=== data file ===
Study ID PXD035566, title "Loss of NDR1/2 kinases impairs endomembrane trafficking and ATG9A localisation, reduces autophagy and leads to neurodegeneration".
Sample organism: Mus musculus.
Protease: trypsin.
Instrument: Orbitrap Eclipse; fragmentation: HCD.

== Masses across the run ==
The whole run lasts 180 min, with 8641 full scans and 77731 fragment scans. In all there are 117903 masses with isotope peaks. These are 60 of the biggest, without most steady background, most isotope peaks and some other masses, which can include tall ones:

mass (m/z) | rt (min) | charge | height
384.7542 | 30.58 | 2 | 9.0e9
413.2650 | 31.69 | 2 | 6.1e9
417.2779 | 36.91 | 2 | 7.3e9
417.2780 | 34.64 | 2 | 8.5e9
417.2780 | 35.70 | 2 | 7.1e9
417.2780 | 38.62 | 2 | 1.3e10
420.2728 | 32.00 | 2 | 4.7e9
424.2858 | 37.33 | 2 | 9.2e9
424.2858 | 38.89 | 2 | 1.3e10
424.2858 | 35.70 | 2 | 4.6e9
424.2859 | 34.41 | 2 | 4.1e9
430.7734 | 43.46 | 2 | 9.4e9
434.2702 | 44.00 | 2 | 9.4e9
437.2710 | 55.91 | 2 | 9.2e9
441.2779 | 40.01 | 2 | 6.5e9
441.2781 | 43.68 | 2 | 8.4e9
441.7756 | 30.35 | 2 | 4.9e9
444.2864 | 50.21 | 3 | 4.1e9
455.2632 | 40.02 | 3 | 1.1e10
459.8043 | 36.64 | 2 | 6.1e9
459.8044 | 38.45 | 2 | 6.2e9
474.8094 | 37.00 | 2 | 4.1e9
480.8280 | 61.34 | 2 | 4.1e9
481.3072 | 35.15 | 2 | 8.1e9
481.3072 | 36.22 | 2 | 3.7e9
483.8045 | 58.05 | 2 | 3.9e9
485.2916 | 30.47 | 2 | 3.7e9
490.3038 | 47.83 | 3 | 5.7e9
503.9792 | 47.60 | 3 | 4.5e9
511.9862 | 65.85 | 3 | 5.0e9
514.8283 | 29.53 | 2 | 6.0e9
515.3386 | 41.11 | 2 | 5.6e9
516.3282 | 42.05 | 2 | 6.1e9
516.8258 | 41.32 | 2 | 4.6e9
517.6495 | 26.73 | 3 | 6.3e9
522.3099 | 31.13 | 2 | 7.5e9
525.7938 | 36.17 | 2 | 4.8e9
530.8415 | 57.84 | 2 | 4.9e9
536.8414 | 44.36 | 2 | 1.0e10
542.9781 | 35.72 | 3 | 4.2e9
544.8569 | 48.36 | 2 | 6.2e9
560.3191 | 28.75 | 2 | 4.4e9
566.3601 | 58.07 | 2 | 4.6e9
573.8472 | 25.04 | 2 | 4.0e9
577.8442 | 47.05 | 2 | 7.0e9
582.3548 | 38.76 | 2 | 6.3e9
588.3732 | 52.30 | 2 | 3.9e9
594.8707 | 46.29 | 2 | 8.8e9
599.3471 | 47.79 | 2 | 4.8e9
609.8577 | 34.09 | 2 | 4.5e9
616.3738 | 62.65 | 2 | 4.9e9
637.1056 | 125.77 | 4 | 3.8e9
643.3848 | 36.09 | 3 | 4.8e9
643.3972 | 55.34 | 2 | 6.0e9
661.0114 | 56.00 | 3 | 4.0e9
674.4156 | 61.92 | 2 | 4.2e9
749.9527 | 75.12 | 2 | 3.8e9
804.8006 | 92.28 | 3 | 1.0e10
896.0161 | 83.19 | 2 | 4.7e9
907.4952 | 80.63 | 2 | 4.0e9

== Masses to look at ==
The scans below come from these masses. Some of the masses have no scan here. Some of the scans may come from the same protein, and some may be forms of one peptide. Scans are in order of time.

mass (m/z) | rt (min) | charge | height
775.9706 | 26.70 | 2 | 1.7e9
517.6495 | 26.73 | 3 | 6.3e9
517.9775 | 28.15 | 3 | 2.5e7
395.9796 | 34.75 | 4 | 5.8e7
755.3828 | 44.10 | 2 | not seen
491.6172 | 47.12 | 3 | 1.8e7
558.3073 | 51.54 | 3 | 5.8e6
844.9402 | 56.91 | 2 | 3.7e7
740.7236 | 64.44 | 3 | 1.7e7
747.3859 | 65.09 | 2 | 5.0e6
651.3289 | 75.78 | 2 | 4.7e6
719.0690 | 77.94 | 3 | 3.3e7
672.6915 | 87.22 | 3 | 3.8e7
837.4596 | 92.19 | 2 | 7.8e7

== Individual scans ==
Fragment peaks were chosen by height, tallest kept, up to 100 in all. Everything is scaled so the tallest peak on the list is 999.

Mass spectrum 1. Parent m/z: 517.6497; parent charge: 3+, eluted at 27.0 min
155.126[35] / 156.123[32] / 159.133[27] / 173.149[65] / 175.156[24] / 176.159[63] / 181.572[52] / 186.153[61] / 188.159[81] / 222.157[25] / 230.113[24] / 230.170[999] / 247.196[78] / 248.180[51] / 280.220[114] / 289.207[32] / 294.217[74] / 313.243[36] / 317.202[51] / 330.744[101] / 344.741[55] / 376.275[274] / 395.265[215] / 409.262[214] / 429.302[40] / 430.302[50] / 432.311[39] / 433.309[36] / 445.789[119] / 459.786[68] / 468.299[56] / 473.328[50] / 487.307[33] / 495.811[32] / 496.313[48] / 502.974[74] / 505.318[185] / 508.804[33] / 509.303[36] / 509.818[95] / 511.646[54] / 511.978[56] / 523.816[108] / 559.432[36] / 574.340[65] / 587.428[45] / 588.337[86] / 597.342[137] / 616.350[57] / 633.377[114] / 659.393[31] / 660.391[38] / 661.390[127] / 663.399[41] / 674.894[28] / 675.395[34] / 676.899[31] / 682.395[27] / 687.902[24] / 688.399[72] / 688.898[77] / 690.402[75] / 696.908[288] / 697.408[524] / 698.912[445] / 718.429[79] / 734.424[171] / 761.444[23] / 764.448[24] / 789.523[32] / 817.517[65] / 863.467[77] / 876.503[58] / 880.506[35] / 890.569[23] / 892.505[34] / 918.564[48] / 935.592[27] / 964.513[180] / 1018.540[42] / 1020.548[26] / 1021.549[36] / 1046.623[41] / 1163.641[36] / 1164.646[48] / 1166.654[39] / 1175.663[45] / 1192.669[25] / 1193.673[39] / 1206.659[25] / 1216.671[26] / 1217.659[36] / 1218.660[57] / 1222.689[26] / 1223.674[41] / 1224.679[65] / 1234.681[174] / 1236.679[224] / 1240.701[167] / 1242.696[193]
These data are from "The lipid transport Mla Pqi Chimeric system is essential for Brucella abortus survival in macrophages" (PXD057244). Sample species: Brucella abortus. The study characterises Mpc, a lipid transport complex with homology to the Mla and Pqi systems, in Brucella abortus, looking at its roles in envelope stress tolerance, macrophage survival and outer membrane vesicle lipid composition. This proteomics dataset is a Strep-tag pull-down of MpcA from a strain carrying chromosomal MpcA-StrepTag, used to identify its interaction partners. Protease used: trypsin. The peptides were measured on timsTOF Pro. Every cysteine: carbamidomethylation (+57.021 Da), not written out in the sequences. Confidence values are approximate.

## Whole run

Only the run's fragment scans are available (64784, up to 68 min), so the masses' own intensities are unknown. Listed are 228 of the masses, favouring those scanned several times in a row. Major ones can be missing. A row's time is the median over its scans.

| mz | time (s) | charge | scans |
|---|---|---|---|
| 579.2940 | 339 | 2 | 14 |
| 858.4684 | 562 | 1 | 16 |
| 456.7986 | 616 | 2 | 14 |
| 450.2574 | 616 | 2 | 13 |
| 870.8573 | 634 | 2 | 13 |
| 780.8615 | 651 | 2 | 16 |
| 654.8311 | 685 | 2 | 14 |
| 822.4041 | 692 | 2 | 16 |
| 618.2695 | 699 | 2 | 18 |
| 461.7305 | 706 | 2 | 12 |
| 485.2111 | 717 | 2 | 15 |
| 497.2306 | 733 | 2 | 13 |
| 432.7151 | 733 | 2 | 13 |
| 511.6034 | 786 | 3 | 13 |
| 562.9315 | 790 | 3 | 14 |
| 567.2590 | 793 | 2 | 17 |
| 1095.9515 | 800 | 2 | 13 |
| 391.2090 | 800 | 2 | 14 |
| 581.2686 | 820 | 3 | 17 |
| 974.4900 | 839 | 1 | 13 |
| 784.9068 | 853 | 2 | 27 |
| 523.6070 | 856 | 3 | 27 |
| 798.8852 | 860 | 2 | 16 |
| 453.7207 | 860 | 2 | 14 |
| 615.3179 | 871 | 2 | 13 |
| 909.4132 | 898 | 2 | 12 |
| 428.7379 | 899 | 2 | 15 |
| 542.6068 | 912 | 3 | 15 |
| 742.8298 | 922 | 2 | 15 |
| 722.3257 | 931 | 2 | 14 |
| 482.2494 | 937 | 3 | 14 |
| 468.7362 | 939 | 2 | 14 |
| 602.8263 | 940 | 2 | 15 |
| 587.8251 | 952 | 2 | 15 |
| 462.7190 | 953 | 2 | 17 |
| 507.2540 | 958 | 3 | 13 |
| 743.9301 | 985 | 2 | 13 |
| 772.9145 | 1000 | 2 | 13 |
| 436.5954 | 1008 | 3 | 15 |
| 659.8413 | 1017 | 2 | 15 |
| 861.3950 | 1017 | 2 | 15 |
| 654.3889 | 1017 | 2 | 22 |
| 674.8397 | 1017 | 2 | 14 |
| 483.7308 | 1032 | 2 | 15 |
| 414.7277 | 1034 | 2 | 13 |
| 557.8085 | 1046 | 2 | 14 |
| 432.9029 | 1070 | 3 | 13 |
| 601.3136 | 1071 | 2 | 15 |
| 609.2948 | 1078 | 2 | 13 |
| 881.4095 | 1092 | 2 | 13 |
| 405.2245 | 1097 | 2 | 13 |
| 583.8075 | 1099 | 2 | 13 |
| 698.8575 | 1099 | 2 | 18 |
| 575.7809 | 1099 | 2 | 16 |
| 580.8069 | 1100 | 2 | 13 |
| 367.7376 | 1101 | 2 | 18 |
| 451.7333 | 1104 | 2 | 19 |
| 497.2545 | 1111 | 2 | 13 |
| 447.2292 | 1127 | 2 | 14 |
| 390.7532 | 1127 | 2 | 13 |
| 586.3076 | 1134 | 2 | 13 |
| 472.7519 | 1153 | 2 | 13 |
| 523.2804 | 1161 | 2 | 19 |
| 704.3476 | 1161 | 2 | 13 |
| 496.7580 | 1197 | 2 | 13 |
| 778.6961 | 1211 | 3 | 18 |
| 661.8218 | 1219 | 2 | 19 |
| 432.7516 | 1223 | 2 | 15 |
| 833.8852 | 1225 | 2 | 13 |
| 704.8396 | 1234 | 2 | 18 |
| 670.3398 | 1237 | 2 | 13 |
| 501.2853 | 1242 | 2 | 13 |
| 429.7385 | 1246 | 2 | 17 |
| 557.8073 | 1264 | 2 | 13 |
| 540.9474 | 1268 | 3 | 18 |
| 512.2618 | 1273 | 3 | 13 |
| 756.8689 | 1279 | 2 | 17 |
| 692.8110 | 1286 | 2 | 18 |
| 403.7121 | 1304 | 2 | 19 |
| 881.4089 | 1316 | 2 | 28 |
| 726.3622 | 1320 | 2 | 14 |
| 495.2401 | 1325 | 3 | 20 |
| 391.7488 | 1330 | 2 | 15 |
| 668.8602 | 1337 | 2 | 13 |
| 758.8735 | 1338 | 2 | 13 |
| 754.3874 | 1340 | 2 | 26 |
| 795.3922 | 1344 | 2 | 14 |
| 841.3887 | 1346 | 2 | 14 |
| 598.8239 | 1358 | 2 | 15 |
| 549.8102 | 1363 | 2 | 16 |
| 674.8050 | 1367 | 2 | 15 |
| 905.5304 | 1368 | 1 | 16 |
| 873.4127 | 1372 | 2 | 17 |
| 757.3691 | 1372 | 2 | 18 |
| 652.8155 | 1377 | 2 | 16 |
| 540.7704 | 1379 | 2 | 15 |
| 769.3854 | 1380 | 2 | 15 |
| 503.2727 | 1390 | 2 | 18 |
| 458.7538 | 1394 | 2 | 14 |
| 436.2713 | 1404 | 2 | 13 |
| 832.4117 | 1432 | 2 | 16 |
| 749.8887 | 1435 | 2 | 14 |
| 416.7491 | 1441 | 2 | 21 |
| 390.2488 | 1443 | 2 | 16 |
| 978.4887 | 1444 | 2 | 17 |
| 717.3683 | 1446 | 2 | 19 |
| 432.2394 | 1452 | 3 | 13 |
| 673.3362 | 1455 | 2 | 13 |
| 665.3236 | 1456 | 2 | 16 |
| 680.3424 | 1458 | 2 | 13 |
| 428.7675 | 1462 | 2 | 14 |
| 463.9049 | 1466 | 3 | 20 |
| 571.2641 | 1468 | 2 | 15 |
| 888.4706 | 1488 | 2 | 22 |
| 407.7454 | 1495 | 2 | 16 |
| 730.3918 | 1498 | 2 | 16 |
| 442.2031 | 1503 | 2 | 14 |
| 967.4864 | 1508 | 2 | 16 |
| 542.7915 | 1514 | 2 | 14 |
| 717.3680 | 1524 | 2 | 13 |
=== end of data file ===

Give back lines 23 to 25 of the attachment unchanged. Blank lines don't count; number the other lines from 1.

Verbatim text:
441.2781 | 43.68 | 2 | 8.4e9
441.7756 | 30.35 | 2 | 4.9e9
444.2864 | 50.21 | 3 | 4.1e9